Everything You Thought about Stone Crab Fisheries Is Wrong

By Juvenile_Stone_Crab_at_Smyrna_Dunes_Park_-_Flickr_-_Andrea_WestmorelandJeff Schaeffer | AFS Co-Chief Science Editor

The stone crab Menippe spp. fishery is one of the most unusual fisheries in the world, because only claws are harvested, and animals are released to remain in the fishery via survival and claw regeneration. Florida accounts for the majority of landings, and there both claws can be removed if they are of legal size, but the fishery extends into South Carolina where only one legal-sized claw can be removed from a single crab. One of the major drivers of this fishery is the assumption that stone crabs survive claw harvest and regenerate, but Elizabeth Duermit (South Carolina Department of Natural Resources, Marine Resources Research Institute and Grice Marine Laboratory, College of Charleston) and her colleages found that this may not be the case due to both direct and indirect effects. They used a series of elegant experiments to determine that wound widths greater than 7 mm caused high post-removal mortality, and that wound size was more important than if one or both claws were taken. This suggests that fisher skill with claw removal was an important component underlying short-term survival, but there were also long-term effects in that stone crabs with one claw consumed fewer bivalves, and stone crabs with no claws could consume only fish flesh. Restricted feeding could exacerbate an already-long intermolt claw regeneration interval such that few stone crabs return to the fishery. And by examining stone crab claws for sale in retail environments, they found that 20% of the claws exhibited breakage consistent with high short-term mortality.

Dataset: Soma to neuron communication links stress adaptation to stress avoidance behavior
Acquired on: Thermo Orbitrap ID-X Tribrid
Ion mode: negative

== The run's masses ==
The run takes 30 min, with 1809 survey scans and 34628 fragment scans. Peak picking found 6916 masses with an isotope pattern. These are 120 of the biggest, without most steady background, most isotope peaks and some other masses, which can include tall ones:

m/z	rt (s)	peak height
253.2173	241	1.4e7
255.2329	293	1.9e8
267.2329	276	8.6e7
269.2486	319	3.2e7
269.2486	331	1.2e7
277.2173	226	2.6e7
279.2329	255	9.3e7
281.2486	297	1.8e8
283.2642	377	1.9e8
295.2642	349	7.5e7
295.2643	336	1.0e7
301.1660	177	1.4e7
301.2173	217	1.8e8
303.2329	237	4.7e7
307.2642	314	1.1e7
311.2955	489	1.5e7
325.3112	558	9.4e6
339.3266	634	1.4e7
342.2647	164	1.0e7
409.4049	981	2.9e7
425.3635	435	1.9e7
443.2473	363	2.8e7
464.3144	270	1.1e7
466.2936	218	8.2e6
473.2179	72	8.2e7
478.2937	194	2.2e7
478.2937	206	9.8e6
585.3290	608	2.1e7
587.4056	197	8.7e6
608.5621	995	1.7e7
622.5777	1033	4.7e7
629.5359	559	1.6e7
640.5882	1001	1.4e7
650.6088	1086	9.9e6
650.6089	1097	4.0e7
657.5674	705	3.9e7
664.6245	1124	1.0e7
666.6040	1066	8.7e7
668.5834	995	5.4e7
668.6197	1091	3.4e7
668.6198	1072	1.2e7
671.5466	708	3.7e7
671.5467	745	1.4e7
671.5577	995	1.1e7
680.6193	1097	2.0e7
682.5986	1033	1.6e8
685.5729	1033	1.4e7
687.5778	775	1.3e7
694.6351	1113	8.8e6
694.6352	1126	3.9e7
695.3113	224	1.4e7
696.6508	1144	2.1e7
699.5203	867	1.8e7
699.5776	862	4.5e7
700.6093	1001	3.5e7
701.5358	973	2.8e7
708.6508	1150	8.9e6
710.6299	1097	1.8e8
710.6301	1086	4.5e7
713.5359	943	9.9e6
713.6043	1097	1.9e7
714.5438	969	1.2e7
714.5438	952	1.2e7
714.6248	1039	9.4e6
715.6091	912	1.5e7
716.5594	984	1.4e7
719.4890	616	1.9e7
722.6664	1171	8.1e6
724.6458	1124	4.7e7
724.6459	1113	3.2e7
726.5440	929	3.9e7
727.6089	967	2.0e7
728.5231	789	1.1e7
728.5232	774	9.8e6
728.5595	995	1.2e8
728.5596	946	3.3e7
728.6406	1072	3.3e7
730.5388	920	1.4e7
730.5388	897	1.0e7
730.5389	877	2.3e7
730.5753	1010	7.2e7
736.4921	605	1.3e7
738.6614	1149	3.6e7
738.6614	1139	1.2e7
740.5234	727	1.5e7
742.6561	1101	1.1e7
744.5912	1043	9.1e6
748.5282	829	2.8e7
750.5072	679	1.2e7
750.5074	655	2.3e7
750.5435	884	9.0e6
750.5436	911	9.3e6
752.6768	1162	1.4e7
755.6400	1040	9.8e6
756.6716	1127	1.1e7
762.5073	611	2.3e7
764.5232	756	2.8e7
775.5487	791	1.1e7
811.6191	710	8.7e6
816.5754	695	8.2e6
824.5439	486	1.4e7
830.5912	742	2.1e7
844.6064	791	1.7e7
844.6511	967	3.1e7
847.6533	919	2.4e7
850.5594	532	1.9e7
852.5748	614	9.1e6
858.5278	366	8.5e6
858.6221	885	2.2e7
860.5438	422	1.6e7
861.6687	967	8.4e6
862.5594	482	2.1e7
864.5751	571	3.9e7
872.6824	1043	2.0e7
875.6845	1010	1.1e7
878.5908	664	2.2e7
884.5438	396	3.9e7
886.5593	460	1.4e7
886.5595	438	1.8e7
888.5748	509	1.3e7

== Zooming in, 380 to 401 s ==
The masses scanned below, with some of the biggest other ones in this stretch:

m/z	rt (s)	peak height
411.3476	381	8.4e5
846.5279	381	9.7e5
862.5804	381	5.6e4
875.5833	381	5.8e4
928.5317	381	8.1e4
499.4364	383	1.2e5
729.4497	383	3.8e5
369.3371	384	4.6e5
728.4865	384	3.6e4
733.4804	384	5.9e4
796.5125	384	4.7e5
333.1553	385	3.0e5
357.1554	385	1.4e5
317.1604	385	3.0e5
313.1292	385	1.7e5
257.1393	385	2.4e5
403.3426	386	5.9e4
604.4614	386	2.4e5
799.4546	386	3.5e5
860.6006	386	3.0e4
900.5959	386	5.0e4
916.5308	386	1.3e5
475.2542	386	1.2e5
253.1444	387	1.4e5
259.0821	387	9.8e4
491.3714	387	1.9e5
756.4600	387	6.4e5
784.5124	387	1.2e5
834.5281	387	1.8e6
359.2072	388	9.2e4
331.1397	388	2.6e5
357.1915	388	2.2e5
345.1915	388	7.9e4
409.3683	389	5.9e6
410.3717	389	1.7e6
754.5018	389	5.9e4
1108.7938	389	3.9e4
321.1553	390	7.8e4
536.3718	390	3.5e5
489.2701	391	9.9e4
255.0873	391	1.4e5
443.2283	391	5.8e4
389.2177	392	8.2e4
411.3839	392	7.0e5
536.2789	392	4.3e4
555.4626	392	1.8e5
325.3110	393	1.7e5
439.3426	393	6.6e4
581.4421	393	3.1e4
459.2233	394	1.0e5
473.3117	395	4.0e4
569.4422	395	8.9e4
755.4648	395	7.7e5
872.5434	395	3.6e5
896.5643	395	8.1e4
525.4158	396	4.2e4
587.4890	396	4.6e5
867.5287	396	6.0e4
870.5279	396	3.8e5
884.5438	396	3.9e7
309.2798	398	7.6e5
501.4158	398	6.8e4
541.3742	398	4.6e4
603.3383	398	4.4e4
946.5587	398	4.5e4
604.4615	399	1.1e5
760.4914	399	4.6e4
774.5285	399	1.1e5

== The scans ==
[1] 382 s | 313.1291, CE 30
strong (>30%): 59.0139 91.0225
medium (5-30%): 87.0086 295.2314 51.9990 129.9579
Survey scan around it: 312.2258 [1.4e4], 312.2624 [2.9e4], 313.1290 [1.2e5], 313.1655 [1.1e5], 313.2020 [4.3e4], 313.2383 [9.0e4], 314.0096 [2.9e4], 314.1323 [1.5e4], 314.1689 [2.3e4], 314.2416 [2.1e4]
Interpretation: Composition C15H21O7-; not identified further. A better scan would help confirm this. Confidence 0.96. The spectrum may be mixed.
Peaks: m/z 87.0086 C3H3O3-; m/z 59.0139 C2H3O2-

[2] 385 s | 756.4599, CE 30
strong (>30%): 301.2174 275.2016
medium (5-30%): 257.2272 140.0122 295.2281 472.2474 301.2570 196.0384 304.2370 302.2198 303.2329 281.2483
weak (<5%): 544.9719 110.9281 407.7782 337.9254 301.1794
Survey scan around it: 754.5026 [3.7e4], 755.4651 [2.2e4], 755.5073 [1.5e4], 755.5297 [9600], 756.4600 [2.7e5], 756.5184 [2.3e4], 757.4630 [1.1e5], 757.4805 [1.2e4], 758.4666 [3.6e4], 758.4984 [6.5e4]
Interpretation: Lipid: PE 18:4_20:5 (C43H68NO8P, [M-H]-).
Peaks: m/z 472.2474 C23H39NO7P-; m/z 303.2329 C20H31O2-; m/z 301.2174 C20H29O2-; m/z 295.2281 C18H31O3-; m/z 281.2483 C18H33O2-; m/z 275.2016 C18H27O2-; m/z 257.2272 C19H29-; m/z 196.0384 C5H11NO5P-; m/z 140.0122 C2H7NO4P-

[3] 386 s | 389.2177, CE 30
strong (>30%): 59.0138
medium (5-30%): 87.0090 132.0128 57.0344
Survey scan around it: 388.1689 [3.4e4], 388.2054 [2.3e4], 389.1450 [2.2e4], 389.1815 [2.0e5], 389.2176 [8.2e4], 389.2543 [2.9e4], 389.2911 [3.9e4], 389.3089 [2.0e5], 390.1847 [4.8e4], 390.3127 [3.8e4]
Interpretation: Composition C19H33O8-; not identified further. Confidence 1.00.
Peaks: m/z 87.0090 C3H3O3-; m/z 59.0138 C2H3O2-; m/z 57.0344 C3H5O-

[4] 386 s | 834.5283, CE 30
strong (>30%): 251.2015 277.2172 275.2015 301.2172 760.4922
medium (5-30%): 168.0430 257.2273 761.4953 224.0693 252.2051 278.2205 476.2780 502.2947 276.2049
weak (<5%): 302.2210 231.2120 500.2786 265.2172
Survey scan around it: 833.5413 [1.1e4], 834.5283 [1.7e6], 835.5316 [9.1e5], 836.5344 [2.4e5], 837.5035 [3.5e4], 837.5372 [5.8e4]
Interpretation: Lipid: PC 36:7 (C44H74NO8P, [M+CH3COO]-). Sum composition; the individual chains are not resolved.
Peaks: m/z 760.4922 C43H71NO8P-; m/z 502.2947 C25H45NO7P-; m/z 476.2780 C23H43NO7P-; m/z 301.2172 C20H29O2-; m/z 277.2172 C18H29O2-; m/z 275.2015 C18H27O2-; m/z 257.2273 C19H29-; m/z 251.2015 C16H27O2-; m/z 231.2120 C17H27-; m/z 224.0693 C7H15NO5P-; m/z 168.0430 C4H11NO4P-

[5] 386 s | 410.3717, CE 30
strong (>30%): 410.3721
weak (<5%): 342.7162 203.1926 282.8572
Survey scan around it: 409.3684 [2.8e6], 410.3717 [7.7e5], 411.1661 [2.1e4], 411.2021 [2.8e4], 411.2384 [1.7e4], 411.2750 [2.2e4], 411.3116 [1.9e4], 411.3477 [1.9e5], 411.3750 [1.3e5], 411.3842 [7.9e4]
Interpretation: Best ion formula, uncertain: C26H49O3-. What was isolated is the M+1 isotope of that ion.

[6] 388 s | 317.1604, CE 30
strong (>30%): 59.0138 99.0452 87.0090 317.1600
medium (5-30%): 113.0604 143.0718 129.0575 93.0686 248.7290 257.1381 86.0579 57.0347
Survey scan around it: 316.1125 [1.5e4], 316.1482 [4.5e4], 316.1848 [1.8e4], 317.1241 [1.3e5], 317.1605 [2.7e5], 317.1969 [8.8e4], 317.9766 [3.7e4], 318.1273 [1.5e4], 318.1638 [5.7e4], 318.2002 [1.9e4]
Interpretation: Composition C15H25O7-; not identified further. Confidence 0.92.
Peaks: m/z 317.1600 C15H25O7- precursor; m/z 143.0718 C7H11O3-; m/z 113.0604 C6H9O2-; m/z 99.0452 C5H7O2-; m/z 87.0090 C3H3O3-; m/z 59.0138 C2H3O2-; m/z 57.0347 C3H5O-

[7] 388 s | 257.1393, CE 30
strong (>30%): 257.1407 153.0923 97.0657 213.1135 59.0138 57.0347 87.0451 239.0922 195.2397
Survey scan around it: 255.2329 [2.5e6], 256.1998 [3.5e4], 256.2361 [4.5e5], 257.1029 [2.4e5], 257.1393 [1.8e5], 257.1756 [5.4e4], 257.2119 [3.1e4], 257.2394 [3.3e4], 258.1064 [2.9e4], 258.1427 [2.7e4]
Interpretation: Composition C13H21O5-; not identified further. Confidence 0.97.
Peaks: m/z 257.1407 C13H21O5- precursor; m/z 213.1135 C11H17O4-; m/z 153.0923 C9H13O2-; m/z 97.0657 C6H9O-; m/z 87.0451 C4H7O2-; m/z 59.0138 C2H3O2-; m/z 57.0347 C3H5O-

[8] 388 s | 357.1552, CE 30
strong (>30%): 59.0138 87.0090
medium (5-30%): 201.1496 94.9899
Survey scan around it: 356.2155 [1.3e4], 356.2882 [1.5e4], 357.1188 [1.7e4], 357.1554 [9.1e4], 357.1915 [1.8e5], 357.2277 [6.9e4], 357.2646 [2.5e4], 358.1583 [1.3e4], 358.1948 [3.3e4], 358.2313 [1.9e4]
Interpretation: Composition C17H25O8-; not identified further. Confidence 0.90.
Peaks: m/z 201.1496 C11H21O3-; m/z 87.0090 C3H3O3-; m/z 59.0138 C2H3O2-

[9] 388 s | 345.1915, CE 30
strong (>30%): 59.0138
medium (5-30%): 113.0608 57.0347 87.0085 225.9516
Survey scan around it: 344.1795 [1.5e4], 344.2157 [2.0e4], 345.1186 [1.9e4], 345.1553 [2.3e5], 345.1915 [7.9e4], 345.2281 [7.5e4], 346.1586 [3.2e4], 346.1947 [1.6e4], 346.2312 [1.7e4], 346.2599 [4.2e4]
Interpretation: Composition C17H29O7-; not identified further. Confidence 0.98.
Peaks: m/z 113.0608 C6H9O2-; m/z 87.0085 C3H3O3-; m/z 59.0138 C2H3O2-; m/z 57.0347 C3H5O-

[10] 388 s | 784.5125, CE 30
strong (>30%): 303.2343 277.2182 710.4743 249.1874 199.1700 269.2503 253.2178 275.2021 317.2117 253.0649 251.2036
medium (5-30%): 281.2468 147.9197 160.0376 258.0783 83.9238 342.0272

We featured this paper because it was elegant and creative, but also because it is a great example of how some long-held beliefs do not hold up when actually tested. And their work suggests that at least a proportion of mortality depends on fisher skill. The Florida Fish and Wildlife Commission (FFWC) has already established video outreach efforts to teach claw removal (youtube.com/ watch?v=YTgXTS8gLjU), but new knowledge of long-term effects may need to be considered to maintain this fishery, as well as outreach directed at providing science education to Youtube commenters.


Duermit, E., P. R. Kingsley-Smith, and D. H. Wilber. 2015. The consequences of claw removal on stone crabs Menippe spp. and the ecological and fishery implications. North American Journal of Fisheries Management 35(5):895-905. dx.doi.org/10.1080/02755947.2015.1064836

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